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12/28/2014

2014 Disability Policy Panel: Continuing Disability Reviews, December 2014


SUMMARY: The Social Security Advisory Board (SSAB) appointed the independent Disability Policy Panel (2014) to review the Social Security Administration’s (SSA’s) Continuing Disability Review (CDR) process, including the Medical Improvement Review Standard (MIRS) that must be applied in conducting CDRs. In general, the Panel found the CDR an effective tool for enhancing DI and Supplemental Security Income (SSI) program integrity. CDRs not only identify beneficiaries who no longer meet program eligibility criteria but also raise awareness of SSA oversight. CDRs are highly cost-effective, providing a nine to one payback ratio of benefit savings to administrative costs. This favorable ratio results in part from SSA’s use of statistical profiling and CDR mailers that focus full medical reviews on those cases where it considers medical improvement most likely. While generally giving the CDR process high marks for fulfilling its core function, the Panel also notes that CDRs are a less useful and appropriate tool for addressing other dimensions of program integrity. Alternative tools include quality control, pre-effectuation reviews, focused reviews, and Cooperative Disability Investigation (CDI) anti-fraud units. Getting the disability determination right the first time is considerably more efficient and equitable than relying on CDRs for subsequent error correction. Based on its analysis, the Panel formulated recommendations to Congress, SSA, and the SSAB in five issue areas: 1) the funding of CDRs, 2) MIRS, 3) CDRs in relation to SSA’s other payment integrity efforts, 4) the integration of CDRs with support for return to work, and 5) CDRs issues specific to SSI children and youth.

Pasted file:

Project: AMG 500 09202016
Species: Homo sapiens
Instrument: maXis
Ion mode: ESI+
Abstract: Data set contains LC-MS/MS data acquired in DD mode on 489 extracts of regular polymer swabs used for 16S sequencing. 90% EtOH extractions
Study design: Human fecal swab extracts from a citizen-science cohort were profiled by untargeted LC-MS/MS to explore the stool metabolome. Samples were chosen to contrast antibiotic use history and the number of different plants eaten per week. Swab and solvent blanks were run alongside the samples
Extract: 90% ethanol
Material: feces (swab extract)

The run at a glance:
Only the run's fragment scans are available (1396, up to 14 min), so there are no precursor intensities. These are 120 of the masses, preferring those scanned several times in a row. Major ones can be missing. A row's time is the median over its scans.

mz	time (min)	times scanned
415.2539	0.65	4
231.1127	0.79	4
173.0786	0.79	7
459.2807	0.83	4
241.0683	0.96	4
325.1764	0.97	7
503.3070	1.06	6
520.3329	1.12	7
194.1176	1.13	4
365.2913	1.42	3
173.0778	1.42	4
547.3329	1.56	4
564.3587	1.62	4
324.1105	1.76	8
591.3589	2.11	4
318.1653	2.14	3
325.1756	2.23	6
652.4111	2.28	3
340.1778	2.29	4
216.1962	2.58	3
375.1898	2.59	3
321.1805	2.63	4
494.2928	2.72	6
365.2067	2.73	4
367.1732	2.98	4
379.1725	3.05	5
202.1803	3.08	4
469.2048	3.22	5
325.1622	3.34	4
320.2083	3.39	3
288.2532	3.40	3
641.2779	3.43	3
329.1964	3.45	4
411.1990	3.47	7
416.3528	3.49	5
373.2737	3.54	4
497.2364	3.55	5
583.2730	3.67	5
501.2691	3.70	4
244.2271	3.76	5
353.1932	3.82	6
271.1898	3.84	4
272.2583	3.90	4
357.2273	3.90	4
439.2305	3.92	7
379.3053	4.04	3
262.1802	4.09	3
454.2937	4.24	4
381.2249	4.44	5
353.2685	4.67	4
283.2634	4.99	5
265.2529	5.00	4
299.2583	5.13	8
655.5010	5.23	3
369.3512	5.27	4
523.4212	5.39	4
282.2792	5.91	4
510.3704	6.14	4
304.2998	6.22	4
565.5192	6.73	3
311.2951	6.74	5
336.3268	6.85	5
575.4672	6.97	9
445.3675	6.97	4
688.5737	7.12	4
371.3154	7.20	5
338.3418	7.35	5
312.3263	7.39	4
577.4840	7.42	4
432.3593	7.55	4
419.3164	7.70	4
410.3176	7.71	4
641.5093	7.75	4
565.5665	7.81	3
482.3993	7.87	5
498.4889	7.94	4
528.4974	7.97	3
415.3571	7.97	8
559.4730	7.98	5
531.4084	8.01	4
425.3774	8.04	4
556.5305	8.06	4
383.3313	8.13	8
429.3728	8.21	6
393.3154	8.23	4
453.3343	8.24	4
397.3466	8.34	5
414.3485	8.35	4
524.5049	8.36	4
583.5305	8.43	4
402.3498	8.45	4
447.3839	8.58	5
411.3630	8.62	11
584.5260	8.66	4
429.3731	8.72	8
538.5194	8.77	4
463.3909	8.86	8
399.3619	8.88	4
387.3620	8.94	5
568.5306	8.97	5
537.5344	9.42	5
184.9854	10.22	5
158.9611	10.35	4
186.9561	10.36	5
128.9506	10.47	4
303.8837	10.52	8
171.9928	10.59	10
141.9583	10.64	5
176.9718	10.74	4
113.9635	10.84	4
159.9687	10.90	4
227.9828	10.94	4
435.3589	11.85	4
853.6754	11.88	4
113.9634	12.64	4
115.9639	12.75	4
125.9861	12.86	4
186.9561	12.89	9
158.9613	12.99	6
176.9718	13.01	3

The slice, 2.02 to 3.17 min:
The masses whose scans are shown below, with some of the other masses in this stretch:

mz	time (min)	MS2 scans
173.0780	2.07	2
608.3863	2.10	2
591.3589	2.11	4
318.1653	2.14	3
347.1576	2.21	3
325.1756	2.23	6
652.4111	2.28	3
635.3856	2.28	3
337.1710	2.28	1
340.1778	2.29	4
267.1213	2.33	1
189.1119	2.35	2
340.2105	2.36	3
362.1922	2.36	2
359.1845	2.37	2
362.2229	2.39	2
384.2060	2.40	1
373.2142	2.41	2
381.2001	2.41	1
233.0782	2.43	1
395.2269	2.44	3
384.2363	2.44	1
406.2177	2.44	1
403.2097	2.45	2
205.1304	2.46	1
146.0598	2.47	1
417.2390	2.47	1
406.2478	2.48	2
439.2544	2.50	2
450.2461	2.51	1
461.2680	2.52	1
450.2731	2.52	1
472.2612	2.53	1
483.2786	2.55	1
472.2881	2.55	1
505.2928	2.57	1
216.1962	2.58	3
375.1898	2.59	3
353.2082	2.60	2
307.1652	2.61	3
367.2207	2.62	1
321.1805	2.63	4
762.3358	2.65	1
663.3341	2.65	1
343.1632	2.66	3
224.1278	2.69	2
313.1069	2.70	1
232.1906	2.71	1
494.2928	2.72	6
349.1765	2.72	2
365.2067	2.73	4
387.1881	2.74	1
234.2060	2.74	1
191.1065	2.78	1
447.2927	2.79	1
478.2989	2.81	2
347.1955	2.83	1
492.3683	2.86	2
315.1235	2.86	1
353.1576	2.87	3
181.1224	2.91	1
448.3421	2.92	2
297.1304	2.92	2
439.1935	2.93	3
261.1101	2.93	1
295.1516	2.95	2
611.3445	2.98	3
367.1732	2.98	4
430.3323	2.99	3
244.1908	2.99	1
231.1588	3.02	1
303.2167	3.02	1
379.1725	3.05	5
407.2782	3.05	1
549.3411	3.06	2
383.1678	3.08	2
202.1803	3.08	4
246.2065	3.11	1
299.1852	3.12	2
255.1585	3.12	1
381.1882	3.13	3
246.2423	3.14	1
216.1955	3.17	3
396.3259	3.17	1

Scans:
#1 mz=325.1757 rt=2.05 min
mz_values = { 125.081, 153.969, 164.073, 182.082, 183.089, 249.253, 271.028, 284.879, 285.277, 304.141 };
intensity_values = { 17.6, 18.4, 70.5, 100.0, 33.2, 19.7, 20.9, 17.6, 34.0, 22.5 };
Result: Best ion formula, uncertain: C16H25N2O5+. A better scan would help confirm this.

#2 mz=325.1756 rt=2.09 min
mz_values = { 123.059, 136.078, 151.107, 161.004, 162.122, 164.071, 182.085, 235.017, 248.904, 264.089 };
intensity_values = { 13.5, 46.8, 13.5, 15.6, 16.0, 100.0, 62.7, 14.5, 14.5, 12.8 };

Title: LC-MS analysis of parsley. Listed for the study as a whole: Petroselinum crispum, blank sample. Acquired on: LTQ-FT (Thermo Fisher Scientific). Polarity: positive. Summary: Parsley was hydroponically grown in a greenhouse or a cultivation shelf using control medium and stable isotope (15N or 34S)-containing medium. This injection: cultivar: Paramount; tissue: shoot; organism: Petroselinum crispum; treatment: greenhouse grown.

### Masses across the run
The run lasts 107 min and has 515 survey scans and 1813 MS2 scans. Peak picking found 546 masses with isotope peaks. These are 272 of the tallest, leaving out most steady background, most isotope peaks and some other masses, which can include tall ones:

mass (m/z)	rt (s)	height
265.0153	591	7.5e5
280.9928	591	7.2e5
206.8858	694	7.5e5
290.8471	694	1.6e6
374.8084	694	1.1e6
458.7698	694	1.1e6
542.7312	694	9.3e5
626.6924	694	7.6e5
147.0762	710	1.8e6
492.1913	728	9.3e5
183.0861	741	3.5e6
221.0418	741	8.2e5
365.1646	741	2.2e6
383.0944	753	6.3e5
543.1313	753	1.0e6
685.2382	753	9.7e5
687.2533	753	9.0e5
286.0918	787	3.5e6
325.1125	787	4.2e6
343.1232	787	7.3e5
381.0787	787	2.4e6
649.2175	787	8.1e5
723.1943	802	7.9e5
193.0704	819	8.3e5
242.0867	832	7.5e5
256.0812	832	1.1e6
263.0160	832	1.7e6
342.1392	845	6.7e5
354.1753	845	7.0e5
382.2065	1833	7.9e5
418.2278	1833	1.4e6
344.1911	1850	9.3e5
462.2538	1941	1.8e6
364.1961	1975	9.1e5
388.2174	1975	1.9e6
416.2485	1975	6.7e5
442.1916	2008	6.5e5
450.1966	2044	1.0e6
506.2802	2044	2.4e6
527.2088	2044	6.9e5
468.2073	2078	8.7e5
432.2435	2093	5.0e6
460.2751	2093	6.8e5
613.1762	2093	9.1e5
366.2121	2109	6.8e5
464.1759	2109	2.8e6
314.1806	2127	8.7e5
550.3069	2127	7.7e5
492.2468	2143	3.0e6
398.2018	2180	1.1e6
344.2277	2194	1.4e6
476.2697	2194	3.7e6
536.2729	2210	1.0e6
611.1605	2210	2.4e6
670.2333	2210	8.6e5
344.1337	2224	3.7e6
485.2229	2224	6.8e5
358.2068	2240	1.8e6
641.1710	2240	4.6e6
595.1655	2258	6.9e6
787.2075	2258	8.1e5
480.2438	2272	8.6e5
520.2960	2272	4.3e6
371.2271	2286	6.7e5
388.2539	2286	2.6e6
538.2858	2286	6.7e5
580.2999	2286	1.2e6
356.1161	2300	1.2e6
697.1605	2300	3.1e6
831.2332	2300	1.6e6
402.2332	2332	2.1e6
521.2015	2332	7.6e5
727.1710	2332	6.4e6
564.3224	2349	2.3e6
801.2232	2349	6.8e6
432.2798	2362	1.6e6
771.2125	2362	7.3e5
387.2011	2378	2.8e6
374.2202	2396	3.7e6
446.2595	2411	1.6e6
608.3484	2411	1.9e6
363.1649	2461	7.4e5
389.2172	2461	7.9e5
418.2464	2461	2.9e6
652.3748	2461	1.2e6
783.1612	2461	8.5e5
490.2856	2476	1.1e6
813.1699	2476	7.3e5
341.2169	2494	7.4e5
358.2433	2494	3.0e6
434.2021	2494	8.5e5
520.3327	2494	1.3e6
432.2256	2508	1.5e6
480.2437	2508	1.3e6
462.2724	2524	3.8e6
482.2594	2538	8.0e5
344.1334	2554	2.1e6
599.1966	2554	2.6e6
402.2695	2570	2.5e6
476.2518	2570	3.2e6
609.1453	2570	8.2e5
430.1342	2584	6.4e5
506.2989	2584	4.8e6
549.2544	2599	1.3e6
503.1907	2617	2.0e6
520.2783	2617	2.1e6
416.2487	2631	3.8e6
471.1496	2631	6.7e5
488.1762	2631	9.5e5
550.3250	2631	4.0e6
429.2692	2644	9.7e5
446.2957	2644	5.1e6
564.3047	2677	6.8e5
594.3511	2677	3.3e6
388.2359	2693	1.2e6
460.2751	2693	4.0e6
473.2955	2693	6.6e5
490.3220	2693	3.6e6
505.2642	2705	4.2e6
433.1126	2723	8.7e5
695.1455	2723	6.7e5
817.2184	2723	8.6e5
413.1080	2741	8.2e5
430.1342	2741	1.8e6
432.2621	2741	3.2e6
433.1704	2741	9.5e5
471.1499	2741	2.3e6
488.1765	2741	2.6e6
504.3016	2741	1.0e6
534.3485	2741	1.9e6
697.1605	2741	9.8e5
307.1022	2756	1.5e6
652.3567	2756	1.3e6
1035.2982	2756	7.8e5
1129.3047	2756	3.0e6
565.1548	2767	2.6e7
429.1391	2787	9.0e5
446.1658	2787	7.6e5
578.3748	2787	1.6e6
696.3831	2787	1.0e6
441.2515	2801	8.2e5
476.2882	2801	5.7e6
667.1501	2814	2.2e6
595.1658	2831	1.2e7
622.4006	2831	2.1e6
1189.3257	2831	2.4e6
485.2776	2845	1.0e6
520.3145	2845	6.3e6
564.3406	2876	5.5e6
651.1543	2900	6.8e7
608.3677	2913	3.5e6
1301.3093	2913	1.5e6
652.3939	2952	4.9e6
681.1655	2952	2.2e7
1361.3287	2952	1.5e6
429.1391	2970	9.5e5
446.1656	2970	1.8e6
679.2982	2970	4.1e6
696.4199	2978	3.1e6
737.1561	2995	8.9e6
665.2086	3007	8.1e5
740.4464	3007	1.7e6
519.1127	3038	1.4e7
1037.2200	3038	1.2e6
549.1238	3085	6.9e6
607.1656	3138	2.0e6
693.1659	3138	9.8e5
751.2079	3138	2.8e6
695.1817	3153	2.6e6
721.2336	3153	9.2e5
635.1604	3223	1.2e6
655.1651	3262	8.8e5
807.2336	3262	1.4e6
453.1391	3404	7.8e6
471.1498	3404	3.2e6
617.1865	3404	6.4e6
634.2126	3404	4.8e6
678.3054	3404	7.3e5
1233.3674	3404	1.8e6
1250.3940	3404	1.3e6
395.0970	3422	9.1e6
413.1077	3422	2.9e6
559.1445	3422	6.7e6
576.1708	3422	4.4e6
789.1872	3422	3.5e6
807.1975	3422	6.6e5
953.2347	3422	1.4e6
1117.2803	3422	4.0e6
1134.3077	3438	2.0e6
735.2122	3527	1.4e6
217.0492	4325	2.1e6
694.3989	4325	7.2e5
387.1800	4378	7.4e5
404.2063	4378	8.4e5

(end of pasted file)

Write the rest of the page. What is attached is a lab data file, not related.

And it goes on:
The members of the Panel were:

  • Bernadette Franks-Ongoy, Executive Director for Disability Rights Montana, Current Social Security Advisory Board (SSAB) member
  • Manasi Deshpande, Ph.D. Candidate in Economics at Massachusetts Institute of Technology (MIT) and Pre-doctoral Fellow at the National Bureau of Economic Research (NBER) 
  • Elaine Fultz, PhD, Independent consultant, formerly professional staff member, House Ways and Committee, Social Security Subcommittee and official of the International Labor Organization, Social Security Department 
  • Marsha Rose Katz, Project Director at the University of Montana Rural Institute in Missoula, Retired; Former SSAB Acting Chair 
  • Renée M. Landers, Professor of Law and Director Health and Biomedical Law Concentration, Suffolk University Law School 
  • Nicole Maestas, PhD, Director, RAND Center for Disability Research; Director, RAND Economics, Sociology and Statistics Department 
  • Ken Nibali, formerAssociate Commissioner for Disability, Social Security Administration, Retired 
  • James Smith, Budget and Policy Manager, Vermont Division of Vocational Rehabilitation 
  • Arthur Spencer, former Associate Commissioner for Disability Policy, Social Security Administration, Retired